How to chainsaw a tree

How to chainsaw a tree
(Image credit: Getty Images)

The sense of achievement you get from completing a challenging project with your chainsaw is hard to beat. Whether you’re stocking up on firewood or removing a felled tree from your yard, you’ll need to know how to chainsaw a tree properly.

Chainsaws are powerful tools - it’s crucial to take safety precautions to protect yourself. We’ll walk you through how to chainsaw a tree safely so you feel more confident. 

Knowing how to cut down a tree with a chainsaw (opens in new tab) is a big project and it can be overwhelming, especially if you’re new to using a chainsaw. Help is at hand as we’ll walk you through what to do and the potential hazards to avoid. Seek advice from a pro if in doubt. We’ll cover how to remove the branches and cut your tree into manageable pieces once it has already been felled (we recommend seeking professional advice if you need to fell the tree). 

Chainsaws take the graft out of tough tasks like cutting trees. Choose the best tools for the job with our guide to the best chainsaws (opens in new tab).

How to chainsaw a tree: Step by step

1. Protect yourself

“Chainsawing a tree is a dangerous job, and it's important to approach it with the right mindset. First, you should wear protective clothing and eye protection,” says Melody Estes, Landscape Design Gardening Supervisor and a consultant at The Project Girl (opens in new tab)

Clear the space surrounding the tree and check for hazards, including people and animals.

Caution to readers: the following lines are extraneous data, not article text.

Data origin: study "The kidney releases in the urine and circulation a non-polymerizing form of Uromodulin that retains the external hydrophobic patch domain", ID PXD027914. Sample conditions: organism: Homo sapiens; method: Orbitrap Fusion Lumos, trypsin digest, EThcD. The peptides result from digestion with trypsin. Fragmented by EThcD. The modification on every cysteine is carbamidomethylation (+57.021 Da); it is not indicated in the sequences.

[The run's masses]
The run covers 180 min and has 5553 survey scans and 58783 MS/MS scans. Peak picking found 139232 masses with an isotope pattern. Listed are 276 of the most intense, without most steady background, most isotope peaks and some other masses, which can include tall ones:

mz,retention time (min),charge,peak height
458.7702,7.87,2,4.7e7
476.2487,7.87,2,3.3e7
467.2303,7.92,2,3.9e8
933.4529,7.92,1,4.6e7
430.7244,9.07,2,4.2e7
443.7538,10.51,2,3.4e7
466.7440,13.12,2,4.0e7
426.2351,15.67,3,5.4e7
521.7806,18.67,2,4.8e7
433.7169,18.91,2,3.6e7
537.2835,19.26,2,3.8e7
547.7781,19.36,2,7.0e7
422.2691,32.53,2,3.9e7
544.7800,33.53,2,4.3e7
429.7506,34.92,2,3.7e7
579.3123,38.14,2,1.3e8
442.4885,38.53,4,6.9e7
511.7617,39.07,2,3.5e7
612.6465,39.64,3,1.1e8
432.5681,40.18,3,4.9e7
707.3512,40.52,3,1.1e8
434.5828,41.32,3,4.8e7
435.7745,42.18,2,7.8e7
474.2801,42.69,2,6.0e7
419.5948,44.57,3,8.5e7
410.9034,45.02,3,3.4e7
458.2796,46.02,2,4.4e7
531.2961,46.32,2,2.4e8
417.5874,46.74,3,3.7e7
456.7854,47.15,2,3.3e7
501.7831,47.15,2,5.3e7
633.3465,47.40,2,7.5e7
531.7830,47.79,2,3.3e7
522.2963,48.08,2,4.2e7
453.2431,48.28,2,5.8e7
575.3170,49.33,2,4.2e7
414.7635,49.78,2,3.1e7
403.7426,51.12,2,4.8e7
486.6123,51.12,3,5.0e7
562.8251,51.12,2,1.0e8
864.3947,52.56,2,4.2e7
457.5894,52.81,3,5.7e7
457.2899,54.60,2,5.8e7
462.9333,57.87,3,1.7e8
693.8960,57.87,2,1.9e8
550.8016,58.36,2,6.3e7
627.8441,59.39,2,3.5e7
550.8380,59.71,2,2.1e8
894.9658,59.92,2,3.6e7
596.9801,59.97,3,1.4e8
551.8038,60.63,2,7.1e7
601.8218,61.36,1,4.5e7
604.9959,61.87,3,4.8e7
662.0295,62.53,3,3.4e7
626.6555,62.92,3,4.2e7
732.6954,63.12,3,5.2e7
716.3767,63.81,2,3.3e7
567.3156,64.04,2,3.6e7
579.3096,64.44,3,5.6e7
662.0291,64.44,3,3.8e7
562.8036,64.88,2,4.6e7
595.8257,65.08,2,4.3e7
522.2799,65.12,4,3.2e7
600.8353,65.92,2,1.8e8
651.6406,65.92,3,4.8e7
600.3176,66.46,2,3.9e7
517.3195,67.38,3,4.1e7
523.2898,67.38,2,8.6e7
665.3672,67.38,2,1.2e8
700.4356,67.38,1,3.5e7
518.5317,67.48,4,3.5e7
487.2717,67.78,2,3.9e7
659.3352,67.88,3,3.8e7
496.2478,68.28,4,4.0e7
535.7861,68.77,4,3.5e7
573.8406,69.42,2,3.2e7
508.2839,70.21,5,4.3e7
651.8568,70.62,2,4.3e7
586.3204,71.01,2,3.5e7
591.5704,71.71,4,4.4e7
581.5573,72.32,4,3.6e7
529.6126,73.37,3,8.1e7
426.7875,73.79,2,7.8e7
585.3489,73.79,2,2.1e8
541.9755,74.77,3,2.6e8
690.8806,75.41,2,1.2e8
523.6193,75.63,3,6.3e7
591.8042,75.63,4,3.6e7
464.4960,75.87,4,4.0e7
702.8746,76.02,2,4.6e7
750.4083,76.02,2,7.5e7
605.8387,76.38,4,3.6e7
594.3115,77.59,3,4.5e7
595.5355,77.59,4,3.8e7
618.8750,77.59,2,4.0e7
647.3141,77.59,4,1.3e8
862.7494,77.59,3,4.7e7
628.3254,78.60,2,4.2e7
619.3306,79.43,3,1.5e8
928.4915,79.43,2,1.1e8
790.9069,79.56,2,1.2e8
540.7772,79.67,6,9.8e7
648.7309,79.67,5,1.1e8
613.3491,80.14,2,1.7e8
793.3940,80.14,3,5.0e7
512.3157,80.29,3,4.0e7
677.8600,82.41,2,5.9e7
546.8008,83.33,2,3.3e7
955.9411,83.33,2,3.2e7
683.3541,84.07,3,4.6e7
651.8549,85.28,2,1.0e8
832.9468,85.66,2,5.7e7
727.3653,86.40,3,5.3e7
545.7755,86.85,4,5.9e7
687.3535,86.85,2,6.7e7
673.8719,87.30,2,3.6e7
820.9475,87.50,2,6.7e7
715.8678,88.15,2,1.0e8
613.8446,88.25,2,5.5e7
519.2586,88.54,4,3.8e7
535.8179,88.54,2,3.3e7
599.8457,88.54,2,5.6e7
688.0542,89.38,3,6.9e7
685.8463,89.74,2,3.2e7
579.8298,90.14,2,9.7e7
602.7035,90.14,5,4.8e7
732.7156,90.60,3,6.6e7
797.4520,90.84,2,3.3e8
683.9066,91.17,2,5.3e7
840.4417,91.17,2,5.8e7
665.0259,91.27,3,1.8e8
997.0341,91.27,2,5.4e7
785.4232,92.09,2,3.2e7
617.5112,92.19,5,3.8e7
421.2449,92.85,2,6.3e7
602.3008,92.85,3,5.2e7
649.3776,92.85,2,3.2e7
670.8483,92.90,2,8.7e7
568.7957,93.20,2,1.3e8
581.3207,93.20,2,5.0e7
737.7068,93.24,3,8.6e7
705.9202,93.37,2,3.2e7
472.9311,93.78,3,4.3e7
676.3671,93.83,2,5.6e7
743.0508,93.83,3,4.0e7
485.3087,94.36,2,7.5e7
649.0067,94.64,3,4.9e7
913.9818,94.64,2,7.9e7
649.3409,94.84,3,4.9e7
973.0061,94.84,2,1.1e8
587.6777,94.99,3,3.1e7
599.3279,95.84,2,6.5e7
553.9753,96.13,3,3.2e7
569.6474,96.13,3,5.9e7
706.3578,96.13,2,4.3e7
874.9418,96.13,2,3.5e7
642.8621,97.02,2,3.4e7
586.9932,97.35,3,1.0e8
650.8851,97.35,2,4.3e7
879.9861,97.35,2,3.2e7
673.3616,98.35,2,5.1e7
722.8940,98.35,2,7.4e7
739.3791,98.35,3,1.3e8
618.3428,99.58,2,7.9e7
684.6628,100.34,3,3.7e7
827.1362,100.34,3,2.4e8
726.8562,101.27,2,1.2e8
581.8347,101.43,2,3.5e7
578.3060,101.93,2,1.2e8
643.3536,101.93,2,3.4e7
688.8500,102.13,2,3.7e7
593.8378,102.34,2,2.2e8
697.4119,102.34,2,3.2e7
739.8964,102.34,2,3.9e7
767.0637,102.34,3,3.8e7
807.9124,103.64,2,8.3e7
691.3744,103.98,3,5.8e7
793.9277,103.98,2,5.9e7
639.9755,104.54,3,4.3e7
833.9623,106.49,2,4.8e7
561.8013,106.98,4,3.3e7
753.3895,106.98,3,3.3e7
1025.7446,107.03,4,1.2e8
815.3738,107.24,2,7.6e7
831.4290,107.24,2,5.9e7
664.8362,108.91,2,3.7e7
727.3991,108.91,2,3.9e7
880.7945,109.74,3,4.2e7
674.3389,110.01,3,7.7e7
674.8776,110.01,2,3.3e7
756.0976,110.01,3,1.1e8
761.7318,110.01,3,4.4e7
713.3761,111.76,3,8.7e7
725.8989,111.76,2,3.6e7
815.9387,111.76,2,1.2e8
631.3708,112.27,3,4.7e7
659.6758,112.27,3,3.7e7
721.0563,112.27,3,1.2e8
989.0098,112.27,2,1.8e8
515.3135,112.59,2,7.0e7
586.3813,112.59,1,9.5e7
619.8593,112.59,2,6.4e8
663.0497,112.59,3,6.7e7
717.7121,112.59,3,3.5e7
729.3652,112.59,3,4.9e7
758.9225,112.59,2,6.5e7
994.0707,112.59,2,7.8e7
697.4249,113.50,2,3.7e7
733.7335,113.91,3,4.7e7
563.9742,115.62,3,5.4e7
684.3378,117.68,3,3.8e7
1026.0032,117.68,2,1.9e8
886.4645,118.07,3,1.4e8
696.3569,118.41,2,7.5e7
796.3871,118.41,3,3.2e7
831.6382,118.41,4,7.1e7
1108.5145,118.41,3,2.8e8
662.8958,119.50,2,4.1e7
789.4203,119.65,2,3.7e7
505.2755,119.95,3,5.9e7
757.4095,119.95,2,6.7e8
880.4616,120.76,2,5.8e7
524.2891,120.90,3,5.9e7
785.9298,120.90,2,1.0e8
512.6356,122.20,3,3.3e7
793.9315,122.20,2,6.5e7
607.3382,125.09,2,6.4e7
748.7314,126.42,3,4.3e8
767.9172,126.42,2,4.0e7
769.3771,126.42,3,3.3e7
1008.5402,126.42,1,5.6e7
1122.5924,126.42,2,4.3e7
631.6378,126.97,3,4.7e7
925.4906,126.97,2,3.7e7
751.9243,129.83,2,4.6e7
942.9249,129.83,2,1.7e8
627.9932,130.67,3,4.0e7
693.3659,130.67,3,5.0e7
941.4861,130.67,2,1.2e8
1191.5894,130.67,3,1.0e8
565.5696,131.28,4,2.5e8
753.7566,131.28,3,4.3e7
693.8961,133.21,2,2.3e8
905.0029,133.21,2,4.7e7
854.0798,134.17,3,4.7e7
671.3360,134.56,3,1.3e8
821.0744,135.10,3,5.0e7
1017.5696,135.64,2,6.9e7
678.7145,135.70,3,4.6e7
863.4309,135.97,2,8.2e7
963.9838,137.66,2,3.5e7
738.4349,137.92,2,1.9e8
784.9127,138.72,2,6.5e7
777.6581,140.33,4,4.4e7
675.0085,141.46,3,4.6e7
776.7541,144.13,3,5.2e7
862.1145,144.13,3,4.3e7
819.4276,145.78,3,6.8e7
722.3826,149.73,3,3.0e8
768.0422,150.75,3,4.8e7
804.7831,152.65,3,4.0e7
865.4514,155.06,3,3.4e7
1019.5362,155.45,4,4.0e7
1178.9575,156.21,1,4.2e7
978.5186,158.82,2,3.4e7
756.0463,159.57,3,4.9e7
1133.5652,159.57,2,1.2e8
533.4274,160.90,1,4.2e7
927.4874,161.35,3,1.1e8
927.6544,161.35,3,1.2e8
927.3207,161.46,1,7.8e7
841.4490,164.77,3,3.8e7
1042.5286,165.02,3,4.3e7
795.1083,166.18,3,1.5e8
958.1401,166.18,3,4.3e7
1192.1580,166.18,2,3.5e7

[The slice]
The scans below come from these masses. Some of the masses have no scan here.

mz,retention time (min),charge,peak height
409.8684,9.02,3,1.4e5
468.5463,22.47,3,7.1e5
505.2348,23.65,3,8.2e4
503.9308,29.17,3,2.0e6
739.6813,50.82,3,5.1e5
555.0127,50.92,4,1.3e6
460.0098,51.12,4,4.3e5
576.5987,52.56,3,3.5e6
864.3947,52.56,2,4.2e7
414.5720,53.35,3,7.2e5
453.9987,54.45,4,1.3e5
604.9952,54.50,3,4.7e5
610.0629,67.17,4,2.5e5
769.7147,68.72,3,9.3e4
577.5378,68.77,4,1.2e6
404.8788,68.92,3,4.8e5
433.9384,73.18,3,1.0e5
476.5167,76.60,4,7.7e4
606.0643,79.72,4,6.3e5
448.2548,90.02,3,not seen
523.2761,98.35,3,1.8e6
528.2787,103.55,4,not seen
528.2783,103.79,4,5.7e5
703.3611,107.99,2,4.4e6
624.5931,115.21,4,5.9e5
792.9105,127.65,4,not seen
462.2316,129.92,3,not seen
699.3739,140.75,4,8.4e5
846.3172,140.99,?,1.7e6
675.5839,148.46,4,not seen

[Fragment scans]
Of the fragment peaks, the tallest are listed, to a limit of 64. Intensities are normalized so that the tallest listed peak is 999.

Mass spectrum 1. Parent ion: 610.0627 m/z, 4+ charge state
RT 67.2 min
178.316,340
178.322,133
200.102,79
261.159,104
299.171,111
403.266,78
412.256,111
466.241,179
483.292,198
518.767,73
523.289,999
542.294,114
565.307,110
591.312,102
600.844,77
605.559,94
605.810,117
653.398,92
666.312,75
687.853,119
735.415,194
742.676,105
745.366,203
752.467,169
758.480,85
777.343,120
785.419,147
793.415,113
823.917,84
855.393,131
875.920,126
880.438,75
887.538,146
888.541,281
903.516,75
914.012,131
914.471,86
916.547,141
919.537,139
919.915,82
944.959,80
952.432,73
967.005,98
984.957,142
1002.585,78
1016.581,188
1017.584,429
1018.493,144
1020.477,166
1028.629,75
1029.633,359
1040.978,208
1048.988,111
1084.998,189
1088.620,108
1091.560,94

2. Remove the branches 

Next, you’ll want to cut the branches from the trunk. The center of gravity will change as you remove branches and could cause the tree to move. Take your time and assess how each cut might affect the tree before you get to work. 

If a branch is supporting the tree, perform a series of cuts from the outside moving inwards to reduce tension and the likelihood of a branch springing back. 

According to manufacturer Stihl (opens in new tab), it’s crucial to avoid the chain becoming pinched. You may lose control of the chainsaw, and the device could kick back or pull forward. Reduce the risk by cutting with the length of the chainsaw rather than the tip. Engage the spikes on your device to boost your grip.

3. Cut the tree into manageable pieces

Finally, cut the length of the tree into small pieces. Avoid touching the ground with your chainsaw and blunting it. A nifty tip is to cut close to the bottom before rolling over the trunk to finish the job. 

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Louise Bond is a UK-based writer specializing in health and wellbeing. She has over eight years of experience in management within health and care and brings this passion and expertise to her writing. Louise has been published in The Guardian, Live Science, Fit & Well, Tom’s Guide, Planet Mindful, Breathe, and Psychreg. She is at her happiest when she is out in nature, whether that’s on an invigorating hike or pottering in the garden.